First of all, I'm going to say that this book is not my usual cup of tea. I really do like reading some true crime and I also really love teen fiction; so the combo of the two appealed to me. It was written, much as I had expected, with the detail of a true crime novel. Little facts here or details of a certain nail polish colour that makes everything feel so eerily real, like it could happen to you.
The story revolves around the apparent suicide of one Katelyn Berkeley, who was (possibly) cyber-bullied to her fate of electrocution via espresso machine.
Now, twin-teen fiction seems to be getting more and more popular, which is fascinating and everything, but in this case I found that reading about Hay-Tay's perspectives was a little boring. Sure, they're psychic or something like that and can somewhat "feel" the dead's messages, but it's not like I haven't read about that before. Albeit, it usually involves finding a dead body or using a dead body to touch on the person's last thoughts before death or something...
There is also just too much going on in this story. I understand that people can be somewhat complicated and that this is also an intro to the series, but seriously, can we focus on one thing please?! With talk of the ten year anniversary for the bus-accident-incident that the twins happened to be involved with, as well as Katelyn; and the alleged suicide of Katelyn; we as readers already have much to cope with. I thought this was supposed to be a small town where practically nothing happened.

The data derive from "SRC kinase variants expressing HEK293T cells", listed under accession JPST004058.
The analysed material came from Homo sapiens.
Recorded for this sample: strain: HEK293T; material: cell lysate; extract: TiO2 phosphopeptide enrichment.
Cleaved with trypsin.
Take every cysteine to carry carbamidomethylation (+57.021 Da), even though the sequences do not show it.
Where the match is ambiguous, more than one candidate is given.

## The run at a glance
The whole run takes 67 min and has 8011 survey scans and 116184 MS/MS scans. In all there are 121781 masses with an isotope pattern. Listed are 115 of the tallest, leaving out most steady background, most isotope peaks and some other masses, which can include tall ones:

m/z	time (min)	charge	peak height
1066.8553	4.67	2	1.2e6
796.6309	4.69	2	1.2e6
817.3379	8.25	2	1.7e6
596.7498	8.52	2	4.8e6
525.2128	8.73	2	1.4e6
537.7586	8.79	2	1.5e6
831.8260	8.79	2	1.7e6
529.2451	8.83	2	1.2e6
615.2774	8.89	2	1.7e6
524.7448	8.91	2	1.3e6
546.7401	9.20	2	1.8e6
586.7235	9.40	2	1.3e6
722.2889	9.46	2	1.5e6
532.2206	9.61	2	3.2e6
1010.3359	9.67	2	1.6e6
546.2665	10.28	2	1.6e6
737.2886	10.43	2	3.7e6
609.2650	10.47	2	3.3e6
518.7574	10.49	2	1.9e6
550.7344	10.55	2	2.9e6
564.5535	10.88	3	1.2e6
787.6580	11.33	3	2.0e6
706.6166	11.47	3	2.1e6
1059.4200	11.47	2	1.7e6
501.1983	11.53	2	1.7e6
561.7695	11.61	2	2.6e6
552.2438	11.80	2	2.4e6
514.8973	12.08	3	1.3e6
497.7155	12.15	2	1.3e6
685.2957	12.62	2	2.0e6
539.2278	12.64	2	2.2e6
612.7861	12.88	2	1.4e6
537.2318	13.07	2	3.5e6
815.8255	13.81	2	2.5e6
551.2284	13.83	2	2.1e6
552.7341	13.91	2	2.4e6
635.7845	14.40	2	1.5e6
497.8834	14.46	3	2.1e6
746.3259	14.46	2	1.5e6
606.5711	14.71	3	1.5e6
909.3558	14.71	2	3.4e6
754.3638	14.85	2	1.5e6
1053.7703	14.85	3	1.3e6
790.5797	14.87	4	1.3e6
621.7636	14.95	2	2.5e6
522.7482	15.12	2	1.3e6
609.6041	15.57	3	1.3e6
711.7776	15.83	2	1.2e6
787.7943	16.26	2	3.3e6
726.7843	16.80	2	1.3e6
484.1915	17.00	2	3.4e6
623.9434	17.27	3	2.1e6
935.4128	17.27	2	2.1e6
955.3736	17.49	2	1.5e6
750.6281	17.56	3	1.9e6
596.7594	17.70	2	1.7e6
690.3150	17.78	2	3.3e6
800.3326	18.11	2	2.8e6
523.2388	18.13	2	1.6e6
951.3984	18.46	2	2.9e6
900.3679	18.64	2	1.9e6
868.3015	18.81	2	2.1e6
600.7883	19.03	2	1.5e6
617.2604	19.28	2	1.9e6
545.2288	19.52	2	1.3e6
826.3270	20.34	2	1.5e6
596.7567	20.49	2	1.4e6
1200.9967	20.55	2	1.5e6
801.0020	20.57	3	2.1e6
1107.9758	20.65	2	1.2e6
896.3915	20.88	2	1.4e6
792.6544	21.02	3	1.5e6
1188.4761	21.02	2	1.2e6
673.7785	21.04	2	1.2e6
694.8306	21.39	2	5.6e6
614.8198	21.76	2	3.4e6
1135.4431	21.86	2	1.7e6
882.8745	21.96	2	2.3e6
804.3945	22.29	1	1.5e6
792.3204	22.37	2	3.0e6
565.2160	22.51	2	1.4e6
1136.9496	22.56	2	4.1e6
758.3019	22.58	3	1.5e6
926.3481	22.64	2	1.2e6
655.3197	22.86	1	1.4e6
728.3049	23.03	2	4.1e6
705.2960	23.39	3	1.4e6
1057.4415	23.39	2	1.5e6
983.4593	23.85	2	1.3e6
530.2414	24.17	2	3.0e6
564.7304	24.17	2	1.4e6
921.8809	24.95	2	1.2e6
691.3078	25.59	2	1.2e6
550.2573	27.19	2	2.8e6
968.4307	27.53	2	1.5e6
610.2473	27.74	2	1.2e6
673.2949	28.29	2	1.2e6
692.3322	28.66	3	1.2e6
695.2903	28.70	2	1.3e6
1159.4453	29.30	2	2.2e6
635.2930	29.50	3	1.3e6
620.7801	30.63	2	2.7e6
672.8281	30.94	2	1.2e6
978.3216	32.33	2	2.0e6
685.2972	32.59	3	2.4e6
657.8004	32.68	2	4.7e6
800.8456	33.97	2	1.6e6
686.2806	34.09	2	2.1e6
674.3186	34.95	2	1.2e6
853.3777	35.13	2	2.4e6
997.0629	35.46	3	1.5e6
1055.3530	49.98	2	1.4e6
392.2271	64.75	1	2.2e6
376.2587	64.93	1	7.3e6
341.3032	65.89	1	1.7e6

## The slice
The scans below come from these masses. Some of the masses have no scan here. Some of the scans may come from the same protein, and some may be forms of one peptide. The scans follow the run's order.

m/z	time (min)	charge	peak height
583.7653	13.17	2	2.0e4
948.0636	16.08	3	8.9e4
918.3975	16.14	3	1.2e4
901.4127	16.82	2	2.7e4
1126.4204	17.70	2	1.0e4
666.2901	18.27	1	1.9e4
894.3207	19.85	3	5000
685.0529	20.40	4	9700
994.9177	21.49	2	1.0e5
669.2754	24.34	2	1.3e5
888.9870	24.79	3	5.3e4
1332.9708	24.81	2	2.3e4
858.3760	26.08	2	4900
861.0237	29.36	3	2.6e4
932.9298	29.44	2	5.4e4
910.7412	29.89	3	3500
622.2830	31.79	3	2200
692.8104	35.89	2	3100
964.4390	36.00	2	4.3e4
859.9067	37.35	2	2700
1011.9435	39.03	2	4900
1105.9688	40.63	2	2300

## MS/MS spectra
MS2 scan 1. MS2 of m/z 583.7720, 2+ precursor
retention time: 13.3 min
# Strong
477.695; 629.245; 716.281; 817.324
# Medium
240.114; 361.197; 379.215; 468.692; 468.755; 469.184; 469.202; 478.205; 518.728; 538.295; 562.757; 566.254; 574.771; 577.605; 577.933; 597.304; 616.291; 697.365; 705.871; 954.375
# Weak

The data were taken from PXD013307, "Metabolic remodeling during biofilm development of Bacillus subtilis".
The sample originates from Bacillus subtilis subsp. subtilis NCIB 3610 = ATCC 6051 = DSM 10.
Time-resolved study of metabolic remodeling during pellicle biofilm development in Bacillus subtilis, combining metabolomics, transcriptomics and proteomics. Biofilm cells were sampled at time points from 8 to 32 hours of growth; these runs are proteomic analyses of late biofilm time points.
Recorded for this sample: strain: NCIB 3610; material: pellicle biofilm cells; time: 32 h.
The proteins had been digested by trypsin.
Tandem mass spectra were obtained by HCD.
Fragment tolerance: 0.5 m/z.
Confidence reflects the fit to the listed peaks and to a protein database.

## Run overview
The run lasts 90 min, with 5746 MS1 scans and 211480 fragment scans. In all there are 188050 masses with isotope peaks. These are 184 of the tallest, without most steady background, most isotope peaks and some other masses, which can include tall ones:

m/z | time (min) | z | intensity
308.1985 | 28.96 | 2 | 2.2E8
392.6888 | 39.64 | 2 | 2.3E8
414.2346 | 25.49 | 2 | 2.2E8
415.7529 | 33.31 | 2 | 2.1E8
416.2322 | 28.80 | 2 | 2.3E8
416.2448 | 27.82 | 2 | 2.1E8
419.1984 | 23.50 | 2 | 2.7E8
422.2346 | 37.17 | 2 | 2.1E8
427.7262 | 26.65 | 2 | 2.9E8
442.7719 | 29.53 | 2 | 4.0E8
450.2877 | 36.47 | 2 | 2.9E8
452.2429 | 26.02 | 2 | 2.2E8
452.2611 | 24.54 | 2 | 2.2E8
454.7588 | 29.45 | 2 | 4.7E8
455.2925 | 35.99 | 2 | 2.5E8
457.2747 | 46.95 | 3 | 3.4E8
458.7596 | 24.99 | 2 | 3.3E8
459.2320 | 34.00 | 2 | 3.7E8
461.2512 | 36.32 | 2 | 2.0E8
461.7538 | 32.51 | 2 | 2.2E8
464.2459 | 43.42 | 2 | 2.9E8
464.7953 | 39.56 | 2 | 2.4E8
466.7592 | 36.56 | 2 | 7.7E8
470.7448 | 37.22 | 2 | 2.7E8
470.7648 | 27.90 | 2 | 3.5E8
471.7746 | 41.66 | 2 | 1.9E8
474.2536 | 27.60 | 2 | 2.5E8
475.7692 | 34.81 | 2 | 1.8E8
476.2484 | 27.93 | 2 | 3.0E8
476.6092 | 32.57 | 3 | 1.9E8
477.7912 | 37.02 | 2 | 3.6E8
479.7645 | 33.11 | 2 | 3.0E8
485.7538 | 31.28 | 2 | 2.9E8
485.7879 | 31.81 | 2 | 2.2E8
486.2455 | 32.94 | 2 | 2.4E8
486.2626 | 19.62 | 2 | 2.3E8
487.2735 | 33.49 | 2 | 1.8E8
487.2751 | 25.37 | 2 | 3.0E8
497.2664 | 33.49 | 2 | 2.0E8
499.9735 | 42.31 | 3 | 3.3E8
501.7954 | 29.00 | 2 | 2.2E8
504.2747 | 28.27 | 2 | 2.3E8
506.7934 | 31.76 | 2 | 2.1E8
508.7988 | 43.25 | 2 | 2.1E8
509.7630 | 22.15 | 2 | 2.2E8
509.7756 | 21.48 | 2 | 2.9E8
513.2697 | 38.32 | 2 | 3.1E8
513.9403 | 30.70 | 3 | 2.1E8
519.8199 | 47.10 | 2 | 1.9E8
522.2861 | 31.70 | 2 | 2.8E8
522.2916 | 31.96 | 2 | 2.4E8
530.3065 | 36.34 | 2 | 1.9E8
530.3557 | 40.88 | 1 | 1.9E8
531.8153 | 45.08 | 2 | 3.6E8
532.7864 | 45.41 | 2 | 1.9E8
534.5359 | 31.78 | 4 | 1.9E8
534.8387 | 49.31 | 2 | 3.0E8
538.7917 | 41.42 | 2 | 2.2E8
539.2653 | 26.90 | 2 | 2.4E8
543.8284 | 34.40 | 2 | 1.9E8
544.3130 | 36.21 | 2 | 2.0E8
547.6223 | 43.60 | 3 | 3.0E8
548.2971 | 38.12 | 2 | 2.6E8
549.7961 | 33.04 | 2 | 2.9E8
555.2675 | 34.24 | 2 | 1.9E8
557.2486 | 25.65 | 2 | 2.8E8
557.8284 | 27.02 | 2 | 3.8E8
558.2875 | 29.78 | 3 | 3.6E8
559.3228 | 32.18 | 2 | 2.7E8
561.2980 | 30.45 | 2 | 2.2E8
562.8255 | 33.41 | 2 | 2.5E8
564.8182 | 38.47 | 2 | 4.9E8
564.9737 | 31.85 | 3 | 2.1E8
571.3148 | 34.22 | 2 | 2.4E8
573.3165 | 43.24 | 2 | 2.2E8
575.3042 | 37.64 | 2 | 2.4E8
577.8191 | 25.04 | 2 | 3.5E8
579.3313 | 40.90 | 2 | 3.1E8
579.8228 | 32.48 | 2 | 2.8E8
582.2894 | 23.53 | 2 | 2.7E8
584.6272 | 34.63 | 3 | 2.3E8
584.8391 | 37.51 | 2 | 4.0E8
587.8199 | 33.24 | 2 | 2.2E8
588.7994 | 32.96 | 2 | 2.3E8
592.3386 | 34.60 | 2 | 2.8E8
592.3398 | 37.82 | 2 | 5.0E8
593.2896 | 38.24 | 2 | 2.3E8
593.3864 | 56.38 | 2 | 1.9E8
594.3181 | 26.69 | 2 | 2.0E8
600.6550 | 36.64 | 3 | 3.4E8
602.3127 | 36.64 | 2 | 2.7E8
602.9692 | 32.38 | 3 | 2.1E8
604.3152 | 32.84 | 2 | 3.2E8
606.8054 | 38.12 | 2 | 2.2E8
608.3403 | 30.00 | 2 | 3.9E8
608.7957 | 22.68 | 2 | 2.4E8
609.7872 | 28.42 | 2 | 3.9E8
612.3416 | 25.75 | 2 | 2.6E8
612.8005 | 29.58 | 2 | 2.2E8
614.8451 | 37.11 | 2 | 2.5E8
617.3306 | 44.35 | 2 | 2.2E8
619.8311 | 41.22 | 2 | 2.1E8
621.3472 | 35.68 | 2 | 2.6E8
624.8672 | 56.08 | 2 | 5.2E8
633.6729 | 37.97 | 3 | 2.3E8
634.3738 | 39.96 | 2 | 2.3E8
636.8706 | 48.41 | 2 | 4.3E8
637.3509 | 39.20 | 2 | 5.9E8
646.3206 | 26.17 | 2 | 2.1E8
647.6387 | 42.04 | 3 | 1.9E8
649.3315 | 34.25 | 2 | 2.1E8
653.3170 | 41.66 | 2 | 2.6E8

And then you're smacked, in the face, with the fact that something terrible happened to Colton's mother, Shania; and she had some secret pact with the twins' mother so she killed the reporter, Moira, to protect them. And of course there was a serial killer like Ted Bundy who murdered Savannah's sister, Serena. Not to mention there is something really dark and creepy going on with all this psychic crap surrounding the twins.
The twins' parents are lying; Shania's been hiding things; Colton is oddly calm about all this; Starla gets away with being a cold, hard bitch; and there is still someone super creepy, dark and evil in the town (at Katelyn's funeral and thought she deserved what she got) who was lurking/watching the proceedings of some of the happenings in this book.
I am so confused I want to curl up in a ball and forget everything. Did I mention that the little sneak-peak for the second book, Betrayal, is not helping my mind's state of serious
Gregg Olsen, I sentence you to a life of colour-blindness in a store packed with OPI nailpolish. Only then will you understand my confusion.
Nevertheless, I will still continue with the Empty Coffin series.